Don’t Get Caught Napping: Pickoff Moves
With baseball’s all-time leader in pickoffs, Andy Pettitte with 99, returning to pitch for the Yankees this season it’s a good time to take a look back at the history and origin of the pickoff move. My source for the history of the pickoff move and from where all quotes were extracted is the excellent book A Game of Inches: The Stories Behind the Innovations that Shaped Baseball by the award winning Peter Morris.
The pickoff move has been in recorded existence since the 1800s when in 1860 “the Brooklyn Eagle recorded: ‘(Mattie) O’Brien played finely, both pitching and watching the bases; in the latter respect he kept his opponents well on the bases when they reached them. He caught (Frank) Pidgeon napping at first base in capital style.’” Since baseball in the 1860s was still played by pitching the ball underhanded, a pickoff would not resemble anything like baseball today. “Much of the interplay that now exists between pitchers and base runners did not exist. Most base runners began to take modest leads, and pickoff tosses accordingly became scarce in the 1870s” according to Morris. A pickoff became a rare sighting and until the 1880s the move was considered an unused novelty.
By the 1880s, overhand pitching had taken hold of baseball and would help reintroduce the move into the sport. The pickoff began to take shape and look similar to what we now know of today. Windups began to evolve to hold base runners with “the most extreme approach employed by Philadelphia’s Con Murphy. Although Murphy was a right-hander, with a runner on first he stood facing the base runner until he suddenly pivoted and threw to the plate.” Another famous early pickoff artist was Matt Kilroy, a left-hander who employed an illegal move in today’s game. He “made the same step forward as though he was going to pitch, but would shoot the ball underhanded to first base, instead of ‘putting it over the plate.’” In today’s game once a pitcher moves toward the plate he must follow through with the pitch, otherwise it is considered a balk.
Other forms of pickoffs inevitably developed, such as pickoffs to second, ambidextrous pickoffs (which “was surprisingly frequent in the days before it was common for pitchers to wear gloves” via Morris), and the fake to third, throw to first pickoff variant. The first real step taken toward slowing a running game and implementing the modern pickoff was in 1889 when Tim Keefe pitched out of the stretch. This would change baseball completely, and today every single pitcher from Little League to the Big Leagues is taught to pitch out of the stretch. The pickoff would undergo very little change or invention until the 1960s.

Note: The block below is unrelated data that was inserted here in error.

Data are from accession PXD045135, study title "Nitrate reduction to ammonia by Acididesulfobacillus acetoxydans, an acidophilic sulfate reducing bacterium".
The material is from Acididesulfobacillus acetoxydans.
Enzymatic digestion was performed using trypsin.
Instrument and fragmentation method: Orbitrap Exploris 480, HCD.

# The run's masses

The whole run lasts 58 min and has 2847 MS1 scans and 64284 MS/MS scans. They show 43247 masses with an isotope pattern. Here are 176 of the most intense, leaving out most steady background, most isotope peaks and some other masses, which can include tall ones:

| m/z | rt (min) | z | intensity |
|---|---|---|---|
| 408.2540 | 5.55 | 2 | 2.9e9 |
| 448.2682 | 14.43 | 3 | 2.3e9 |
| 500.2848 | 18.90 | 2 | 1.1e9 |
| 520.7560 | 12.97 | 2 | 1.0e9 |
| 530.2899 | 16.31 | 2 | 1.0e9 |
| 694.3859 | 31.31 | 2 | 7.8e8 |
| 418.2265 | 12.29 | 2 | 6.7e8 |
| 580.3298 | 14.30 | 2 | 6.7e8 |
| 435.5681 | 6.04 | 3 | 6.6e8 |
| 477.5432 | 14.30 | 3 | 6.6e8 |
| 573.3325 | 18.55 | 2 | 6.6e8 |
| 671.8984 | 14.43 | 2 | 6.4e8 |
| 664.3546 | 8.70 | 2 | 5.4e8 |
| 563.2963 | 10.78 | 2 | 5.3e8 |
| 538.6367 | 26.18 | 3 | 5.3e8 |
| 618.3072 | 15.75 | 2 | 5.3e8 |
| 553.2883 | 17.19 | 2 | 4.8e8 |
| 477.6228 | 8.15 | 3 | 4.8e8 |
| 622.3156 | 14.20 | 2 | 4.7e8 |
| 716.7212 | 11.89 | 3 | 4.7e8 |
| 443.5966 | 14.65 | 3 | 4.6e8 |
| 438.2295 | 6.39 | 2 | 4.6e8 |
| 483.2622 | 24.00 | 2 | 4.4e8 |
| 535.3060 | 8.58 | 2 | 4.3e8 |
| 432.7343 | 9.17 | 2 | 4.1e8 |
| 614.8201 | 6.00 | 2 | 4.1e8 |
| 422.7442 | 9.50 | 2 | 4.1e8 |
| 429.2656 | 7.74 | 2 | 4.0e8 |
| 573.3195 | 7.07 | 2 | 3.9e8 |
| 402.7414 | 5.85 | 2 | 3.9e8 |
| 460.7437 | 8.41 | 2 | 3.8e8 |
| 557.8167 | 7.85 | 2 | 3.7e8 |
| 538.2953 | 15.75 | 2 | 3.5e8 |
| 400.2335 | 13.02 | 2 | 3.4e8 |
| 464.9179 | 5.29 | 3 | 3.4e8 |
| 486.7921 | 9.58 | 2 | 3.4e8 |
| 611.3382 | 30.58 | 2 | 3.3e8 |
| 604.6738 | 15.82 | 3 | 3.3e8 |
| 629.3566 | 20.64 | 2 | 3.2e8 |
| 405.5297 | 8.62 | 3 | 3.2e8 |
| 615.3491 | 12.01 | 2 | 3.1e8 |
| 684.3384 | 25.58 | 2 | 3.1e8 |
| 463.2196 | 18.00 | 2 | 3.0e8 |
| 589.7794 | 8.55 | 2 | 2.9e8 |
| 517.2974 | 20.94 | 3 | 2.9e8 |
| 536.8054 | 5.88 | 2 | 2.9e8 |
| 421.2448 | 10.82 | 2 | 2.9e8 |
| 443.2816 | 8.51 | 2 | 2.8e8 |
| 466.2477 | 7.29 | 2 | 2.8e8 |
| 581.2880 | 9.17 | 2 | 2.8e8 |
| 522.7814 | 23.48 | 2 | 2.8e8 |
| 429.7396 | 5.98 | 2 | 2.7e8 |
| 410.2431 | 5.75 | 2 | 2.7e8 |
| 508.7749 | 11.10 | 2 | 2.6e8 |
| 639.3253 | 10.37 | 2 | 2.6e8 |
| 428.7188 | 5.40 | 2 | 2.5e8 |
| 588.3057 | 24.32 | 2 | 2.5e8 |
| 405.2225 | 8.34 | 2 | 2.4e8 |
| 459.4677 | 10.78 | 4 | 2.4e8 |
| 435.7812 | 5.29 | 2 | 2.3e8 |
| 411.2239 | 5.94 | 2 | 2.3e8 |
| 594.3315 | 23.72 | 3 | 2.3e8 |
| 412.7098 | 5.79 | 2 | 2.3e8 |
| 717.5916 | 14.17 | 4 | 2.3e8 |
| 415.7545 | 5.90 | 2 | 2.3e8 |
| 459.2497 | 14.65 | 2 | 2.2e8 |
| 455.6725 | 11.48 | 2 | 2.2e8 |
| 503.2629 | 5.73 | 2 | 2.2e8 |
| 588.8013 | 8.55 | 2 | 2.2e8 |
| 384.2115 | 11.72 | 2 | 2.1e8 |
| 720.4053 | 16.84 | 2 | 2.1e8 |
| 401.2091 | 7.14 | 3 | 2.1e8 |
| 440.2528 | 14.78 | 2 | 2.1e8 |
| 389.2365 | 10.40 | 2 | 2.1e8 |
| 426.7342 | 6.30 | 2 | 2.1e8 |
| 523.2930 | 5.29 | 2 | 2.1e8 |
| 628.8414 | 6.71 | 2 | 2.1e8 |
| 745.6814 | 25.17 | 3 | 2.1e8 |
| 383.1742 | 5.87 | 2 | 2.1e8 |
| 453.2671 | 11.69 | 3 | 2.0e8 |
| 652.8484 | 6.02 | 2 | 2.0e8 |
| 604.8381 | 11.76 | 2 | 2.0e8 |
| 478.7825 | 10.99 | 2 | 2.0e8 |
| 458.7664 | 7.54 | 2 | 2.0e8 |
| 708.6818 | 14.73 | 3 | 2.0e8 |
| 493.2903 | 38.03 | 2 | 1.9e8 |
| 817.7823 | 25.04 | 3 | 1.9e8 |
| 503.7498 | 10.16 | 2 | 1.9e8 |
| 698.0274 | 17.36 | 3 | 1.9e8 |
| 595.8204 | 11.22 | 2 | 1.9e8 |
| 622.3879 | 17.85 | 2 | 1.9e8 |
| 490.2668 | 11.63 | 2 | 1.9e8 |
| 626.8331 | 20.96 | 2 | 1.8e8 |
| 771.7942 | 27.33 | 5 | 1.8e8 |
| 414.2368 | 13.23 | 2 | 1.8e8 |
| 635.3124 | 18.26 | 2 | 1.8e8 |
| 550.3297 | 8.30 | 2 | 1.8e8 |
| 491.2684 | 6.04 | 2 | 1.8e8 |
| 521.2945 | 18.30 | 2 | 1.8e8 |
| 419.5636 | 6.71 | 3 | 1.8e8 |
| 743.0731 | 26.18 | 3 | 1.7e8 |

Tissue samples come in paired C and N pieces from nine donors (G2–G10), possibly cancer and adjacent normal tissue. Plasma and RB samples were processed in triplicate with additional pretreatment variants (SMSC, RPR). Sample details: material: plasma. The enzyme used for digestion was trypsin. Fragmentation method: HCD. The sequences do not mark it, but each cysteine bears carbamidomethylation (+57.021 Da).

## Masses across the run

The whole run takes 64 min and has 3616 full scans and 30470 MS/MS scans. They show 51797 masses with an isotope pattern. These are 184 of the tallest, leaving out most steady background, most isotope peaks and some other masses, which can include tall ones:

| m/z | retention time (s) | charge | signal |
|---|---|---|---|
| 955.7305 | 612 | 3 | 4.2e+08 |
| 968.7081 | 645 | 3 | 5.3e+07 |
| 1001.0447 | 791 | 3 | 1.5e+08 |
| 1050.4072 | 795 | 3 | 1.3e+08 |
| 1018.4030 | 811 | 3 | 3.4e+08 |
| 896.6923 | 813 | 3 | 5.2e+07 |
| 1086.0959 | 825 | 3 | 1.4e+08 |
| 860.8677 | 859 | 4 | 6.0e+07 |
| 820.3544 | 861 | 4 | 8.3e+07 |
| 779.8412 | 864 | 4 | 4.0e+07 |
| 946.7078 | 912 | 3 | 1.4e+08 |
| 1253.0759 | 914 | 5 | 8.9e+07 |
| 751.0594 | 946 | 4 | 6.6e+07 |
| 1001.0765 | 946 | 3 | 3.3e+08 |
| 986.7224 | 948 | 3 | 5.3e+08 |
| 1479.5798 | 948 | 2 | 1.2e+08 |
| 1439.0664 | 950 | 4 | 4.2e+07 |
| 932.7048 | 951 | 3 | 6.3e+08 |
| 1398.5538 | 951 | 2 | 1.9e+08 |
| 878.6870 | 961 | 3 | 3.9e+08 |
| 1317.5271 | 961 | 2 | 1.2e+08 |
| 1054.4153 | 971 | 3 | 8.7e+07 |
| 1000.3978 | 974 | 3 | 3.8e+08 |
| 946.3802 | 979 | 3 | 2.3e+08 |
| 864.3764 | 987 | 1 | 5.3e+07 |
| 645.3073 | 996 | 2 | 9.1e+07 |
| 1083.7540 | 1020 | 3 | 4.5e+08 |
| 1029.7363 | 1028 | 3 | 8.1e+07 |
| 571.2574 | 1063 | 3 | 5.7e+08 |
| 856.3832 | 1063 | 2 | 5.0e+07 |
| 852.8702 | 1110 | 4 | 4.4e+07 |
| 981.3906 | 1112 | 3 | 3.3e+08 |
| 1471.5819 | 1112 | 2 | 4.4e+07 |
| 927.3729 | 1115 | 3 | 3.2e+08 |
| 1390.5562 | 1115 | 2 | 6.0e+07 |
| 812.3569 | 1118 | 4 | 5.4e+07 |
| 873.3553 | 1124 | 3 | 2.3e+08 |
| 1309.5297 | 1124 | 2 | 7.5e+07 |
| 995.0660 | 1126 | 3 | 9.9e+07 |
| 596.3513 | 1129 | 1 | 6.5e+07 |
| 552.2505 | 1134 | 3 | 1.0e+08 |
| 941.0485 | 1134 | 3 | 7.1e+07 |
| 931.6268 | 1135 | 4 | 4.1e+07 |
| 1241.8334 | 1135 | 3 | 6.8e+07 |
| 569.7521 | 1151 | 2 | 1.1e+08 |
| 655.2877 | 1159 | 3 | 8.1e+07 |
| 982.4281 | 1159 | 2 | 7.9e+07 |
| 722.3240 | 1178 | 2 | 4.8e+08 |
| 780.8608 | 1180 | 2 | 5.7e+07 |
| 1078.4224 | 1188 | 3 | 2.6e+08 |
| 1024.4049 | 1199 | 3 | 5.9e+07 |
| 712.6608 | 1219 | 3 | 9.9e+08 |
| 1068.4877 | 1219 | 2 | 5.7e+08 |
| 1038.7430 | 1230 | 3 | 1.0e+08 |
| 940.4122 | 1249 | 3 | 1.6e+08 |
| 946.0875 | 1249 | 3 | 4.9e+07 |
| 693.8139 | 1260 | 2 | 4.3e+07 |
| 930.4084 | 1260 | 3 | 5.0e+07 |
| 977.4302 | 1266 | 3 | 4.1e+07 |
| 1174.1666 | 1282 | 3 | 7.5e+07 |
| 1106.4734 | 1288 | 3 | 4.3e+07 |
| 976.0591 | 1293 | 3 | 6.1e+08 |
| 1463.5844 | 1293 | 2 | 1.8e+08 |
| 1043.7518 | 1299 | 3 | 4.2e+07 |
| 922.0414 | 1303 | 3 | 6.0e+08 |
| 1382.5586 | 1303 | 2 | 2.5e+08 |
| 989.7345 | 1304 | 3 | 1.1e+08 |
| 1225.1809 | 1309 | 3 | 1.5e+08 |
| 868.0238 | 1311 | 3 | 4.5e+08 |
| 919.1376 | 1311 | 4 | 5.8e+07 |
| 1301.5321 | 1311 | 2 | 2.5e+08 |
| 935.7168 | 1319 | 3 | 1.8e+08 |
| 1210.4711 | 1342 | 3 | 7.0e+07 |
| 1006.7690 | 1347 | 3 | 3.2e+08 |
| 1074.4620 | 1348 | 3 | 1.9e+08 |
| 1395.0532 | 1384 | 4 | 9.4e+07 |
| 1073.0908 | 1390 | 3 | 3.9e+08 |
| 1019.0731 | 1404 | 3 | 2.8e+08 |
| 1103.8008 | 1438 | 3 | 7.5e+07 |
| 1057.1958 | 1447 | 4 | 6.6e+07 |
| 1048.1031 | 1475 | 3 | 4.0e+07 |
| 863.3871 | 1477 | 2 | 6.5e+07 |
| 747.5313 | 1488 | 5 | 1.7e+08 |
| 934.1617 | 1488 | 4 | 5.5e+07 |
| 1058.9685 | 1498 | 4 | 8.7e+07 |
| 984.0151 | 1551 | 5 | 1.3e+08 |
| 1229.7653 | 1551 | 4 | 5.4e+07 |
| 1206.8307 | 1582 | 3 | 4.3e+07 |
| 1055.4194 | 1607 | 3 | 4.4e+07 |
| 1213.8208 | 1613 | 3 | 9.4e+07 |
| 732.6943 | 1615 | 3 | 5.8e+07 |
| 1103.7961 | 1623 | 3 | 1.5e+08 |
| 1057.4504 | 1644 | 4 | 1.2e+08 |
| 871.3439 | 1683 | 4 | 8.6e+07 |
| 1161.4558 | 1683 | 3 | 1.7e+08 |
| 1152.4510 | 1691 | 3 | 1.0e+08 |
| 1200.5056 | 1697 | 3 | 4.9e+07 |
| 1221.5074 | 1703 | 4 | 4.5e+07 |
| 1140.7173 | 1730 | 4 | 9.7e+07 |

By the 1960s base runners were begin to dominate baseball as they never had before. Managers were learning the benefits of stealing a base tended to outweigh the risks. In 1962 Maury Willis stole 104 bases, which hadn’t been done since 1894. Teams were stealing on average ten more bases a year than in the previous decade. Something needed to be done to slow down base stealers.
The slide step, which had been sparingly used in the 1800’s made a comeback. This involves a right-handed pitcher quickly removing his back foot from the rubber and wheeling around and throwing to first. According to Morris, Pud Galvin in 1891 is credited with inventing a crude version of the move. According to most text it is difficult to tell who refined the move, as it seems most of the league started employing the tactic around the same time.
One of the best right-handed pickoff moves in use today belongs to James Shields. He caught 12 base runners last season, a huge total, and only allowed 6 steals on 11 attempts. Nobody ran on him and his move, shown here, involves him sitting in a low stance in order to see the runner as best he can. Shields then removes his back foot from the rubber while wheeling around and firing low and to the outside corner of the base. Its the gold standard for the sidestep.
In the last two decades, as further response to the increase in base running, lefties began refining an old technique as well. Mat Kilroy’s old technique of faking to the plate and throwing to first was brought back to life by guys like Jim Kaat and particularly Andy Pettitte. Mark Buehrle is another modern master of Kilroy’s ploy. The modern version of the pickoff entails that a pitcher bring his leg directly up and then move it toward first base. If the pitcher moves his leg back or forward in any way he must go to the plate or be called for a balk. Pettitte and Buehrle in particular are excellent at the feign because they can keep their eye on the plate while throwing toward first. This pickoff move also controls the opponent’s running game, allowing more time for double plays to be turned and stealers to be caught. Base runners need to keep small leads and stay alert against pitchers like these, unless they want to be cut down in their prime.